Then, of course, there are the challenges that come with building a new team in a limited time frame. When asked about the process, Tarver said, "It happened so fast." It was serendipitous too.
Board of Trustees member Frank Simmons learned about the lack of HBCU gymnastics programs at his Thanksgiving dinner in 2021. Determined to change this, he connected with Derrin Moore, founder of the nonprofit Brown Girls Do Gymnastics. Moore helped develop the program. Tarver was hired in March 2022 for a season that would begin early in 2023. Tarver describes the decision to take the job as "easy," but she hadn't even seen the campus when she accepted.
Starting from scratch means that most of the 16 women on the team are first-years. A few joined in the midst of injuries.
"We don't have a lot of depth," Tarver said ahead of the season.
Crucially, the lack of juniors and seniors means a dearth of athlete-to-athlete guidance that can help a team jell. The coach says many of her gymnasts were underestimated by other programs, and Price has emerged as a leader, but, as the team took shape last fall, that lack of veterans was "the biggest challenge we've faced."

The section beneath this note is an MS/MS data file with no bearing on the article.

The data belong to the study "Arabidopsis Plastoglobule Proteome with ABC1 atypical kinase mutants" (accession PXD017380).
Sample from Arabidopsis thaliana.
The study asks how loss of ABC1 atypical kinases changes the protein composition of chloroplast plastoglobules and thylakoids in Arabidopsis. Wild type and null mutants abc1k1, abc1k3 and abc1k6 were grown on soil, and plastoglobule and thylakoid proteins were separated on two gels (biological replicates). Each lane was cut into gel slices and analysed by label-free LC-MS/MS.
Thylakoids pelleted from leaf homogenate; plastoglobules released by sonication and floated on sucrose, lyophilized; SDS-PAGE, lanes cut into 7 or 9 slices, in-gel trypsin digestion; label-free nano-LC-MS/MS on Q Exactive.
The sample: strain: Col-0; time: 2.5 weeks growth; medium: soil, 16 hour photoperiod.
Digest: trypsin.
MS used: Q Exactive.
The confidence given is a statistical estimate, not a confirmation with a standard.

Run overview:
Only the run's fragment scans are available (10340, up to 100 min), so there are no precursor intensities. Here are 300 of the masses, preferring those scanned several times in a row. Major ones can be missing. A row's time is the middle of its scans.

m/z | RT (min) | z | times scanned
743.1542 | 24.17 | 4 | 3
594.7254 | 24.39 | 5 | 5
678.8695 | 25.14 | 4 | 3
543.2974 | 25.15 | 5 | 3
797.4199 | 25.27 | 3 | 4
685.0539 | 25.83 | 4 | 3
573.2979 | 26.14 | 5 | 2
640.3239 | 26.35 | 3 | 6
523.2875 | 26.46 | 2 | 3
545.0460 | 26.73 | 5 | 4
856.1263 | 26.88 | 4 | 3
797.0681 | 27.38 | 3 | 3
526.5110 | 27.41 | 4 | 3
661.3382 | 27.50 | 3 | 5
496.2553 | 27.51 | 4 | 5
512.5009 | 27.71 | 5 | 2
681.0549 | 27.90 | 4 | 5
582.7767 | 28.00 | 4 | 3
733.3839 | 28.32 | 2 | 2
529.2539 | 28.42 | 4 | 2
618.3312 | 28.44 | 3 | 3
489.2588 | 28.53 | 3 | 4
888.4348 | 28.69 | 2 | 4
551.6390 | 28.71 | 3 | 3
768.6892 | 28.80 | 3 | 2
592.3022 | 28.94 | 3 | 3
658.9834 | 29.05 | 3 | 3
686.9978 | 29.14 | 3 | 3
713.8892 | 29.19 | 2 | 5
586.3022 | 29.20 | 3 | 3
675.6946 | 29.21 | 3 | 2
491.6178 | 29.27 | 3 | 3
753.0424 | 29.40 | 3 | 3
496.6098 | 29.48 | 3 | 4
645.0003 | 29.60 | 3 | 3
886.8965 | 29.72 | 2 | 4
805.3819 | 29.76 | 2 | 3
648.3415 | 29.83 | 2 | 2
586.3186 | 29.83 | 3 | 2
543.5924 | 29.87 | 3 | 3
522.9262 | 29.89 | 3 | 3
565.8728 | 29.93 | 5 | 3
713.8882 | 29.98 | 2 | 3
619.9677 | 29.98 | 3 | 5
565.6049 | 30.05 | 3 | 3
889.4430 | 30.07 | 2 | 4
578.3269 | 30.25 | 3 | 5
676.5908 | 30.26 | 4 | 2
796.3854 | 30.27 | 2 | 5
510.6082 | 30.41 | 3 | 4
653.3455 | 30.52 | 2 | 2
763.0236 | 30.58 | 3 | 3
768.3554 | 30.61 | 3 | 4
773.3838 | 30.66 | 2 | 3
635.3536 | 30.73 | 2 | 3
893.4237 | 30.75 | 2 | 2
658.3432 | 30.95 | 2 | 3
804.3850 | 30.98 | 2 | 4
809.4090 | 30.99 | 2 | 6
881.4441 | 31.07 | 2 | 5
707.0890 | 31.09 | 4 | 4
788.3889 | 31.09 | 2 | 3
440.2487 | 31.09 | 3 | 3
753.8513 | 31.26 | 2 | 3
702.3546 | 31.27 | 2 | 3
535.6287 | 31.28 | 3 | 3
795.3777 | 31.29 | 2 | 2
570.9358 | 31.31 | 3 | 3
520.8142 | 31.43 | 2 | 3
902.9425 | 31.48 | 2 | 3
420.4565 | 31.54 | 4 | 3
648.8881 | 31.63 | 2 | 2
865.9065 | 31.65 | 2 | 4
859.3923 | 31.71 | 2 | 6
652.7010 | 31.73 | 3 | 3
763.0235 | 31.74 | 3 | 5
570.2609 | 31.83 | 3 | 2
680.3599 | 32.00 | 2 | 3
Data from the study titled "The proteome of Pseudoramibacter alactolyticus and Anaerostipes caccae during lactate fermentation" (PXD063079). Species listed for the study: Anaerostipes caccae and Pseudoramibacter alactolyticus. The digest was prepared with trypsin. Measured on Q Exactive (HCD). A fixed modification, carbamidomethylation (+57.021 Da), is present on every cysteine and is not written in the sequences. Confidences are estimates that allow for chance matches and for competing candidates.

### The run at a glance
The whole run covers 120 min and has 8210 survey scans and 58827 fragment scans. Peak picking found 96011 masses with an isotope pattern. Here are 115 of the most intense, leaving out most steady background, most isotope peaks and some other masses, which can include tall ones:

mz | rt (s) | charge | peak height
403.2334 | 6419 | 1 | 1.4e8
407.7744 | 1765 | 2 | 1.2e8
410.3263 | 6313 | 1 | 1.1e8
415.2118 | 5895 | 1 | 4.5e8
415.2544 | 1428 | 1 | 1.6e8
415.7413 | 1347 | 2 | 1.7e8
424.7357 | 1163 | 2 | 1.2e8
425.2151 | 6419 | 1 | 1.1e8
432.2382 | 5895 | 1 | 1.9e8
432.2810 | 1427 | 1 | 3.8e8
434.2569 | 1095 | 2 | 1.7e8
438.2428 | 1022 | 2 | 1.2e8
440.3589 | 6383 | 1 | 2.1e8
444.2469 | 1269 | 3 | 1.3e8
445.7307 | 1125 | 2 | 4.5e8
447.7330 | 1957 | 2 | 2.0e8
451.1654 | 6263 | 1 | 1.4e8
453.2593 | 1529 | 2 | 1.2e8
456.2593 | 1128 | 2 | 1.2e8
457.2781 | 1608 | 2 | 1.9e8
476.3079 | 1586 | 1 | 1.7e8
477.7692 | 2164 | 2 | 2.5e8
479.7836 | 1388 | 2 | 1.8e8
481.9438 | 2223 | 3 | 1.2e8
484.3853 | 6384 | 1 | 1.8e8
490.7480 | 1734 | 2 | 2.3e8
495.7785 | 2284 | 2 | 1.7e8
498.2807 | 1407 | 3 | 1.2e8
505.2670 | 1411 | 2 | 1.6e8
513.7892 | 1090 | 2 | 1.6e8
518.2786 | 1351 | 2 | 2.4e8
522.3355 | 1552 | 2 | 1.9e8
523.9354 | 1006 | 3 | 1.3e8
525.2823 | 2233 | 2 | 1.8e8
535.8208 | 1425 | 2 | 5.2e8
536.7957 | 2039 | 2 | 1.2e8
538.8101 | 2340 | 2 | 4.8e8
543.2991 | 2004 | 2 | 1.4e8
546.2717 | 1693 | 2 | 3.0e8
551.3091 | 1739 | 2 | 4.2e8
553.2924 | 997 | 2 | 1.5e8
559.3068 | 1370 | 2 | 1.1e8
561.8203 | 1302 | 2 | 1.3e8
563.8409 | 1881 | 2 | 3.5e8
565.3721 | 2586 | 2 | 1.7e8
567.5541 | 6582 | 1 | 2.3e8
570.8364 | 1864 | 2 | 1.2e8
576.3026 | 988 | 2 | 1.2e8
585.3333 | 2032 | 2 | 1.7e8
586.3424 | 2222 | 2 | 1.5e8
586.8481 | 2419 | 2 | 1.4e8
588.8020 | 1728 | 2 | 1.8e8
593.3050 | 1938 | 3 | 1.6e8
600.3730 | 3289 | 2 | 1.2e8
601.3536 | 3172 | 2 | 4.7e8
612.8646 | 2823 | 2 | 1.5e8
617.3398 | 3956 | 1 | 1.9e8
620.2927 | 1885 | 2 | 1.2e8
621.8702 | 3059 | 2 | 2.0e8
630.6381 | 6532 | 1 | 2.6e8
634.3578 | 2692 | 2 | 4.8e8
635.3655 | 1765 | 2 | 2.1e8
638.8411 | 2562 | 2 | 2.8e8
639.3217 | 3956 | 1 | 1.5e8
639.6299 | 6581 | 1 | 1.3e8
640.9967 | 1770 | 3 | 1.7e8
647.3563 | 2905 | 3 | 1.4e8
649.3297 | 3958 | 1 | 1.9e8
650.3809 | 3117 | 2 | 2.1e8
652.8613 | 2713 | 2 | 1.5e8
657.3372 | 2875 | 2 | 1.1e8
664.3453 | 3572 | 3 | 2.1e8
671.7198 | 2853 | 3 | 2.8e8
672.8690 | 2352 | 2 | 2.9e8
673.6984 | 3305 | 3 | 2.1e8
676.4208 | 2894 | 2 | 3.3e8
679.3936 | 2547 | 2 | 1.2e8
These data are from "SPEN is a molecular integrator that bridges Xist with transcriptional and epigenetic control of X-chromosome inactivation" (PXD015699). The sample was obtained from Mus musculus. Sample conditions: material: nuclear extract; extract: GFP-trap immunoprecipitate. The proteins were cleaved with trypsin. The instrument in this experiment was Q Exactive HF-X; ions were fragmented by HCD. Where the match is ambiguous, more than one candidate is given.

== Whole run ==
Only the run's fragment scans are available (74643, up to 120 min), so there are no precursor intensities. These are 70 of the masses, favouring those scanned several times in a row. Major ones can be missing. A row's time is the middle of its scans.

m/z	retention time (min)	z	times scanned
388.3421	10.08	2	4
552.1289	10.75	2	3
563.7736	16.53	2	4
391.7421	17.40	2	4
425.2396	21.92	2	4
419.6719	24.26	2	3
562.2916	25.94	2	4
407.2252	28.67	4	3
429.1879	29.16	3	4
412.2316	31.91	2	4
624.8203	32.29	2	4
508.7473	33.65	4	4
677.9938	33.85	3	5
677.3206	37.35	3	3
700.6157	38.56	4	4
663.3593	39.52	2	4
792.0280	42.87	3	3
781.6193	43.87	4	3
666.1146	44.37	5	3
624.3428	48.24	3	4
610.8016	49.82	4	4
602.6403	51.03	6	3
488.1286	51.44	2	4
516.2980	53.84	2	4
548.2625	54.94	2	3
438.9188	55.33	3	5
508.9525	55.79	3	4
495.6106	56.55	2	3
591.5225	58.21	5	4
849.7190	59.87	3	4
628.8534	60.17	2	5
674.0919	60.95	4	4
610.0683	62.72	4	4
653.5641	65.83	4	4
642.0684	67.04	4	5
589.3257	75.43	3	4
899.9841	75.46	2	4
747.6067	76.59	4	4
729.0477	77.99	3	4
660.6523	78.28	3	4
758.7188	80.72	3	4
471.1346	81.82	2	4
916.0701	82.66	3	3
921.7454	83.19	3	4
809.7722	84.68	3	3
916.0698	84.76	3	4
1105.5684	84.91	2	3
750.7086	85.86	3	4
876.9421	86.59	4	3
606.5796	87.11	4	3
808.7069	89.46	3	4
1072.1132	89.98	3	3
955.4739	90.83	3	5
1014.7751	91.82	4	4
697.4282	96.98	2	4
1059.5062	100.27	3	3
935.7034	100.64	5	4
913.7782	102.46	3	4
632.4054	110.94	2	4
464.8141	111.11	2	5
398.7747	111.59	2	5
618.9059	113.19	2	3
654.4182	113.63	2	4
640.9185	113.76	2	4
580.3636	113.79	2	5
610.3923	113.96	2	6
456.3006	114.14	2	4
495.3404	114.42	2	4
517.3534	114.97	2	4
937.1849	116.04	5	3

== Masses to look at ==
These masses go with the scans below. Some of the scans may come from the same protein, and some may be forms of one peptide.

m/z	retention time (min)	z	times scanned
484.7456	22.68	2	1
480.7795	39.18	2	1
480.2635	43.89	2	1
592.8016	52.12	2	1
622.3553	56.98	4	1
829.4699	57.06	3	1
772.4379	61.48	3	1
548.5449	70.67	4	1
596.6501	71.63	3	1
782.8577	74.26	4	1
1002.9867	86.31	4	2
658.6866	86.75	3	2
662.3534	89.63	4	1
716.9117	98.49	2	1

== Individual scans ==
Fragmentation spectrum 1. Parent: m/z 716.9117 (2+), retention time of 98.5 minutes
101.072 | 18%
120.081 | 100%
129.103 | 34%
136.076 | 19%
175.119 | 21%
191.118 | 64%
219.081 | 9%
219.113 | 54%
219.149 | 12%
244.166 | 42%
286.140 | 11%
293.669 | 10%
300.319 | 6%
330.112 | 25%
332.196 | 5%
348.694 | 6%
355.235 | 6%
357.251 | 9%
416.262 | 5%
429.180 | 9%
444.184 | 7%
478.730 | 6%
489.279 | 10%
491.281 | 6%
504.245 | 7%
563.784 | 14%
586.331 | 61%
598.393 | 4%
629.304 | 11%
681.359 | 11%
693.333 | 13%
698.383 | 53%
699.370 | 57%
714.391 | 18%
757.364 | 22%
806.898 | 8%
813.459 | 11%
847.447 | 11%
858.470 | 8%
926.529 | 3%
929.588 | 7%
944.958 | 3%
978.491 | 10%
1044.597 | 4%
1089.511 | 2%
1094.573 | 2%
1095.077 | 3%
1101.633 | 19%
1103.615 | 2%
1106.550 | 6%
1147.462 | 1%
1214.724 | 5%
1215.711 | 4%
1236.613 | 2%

One team member, Leeiah Davis, dropped out of the university shortly before the team's first meet. She said in an Instagram post that she experienced bullying and hazing during her time on the team, and that the administration did not take action. (Price declined to comment, as did Tarver and the university.)
But if the fall was "rough," to use Tarver's term, as of mid-February, Fisk was out there competing alongside some of the biggest names in college gymnastics. "Things are going really well!" Tarver wrote in an email. "The team is closer than it's ever been and I am seeing a lot of growth both as people and gymnasts. The booster club is working hard to raise awareness and funds."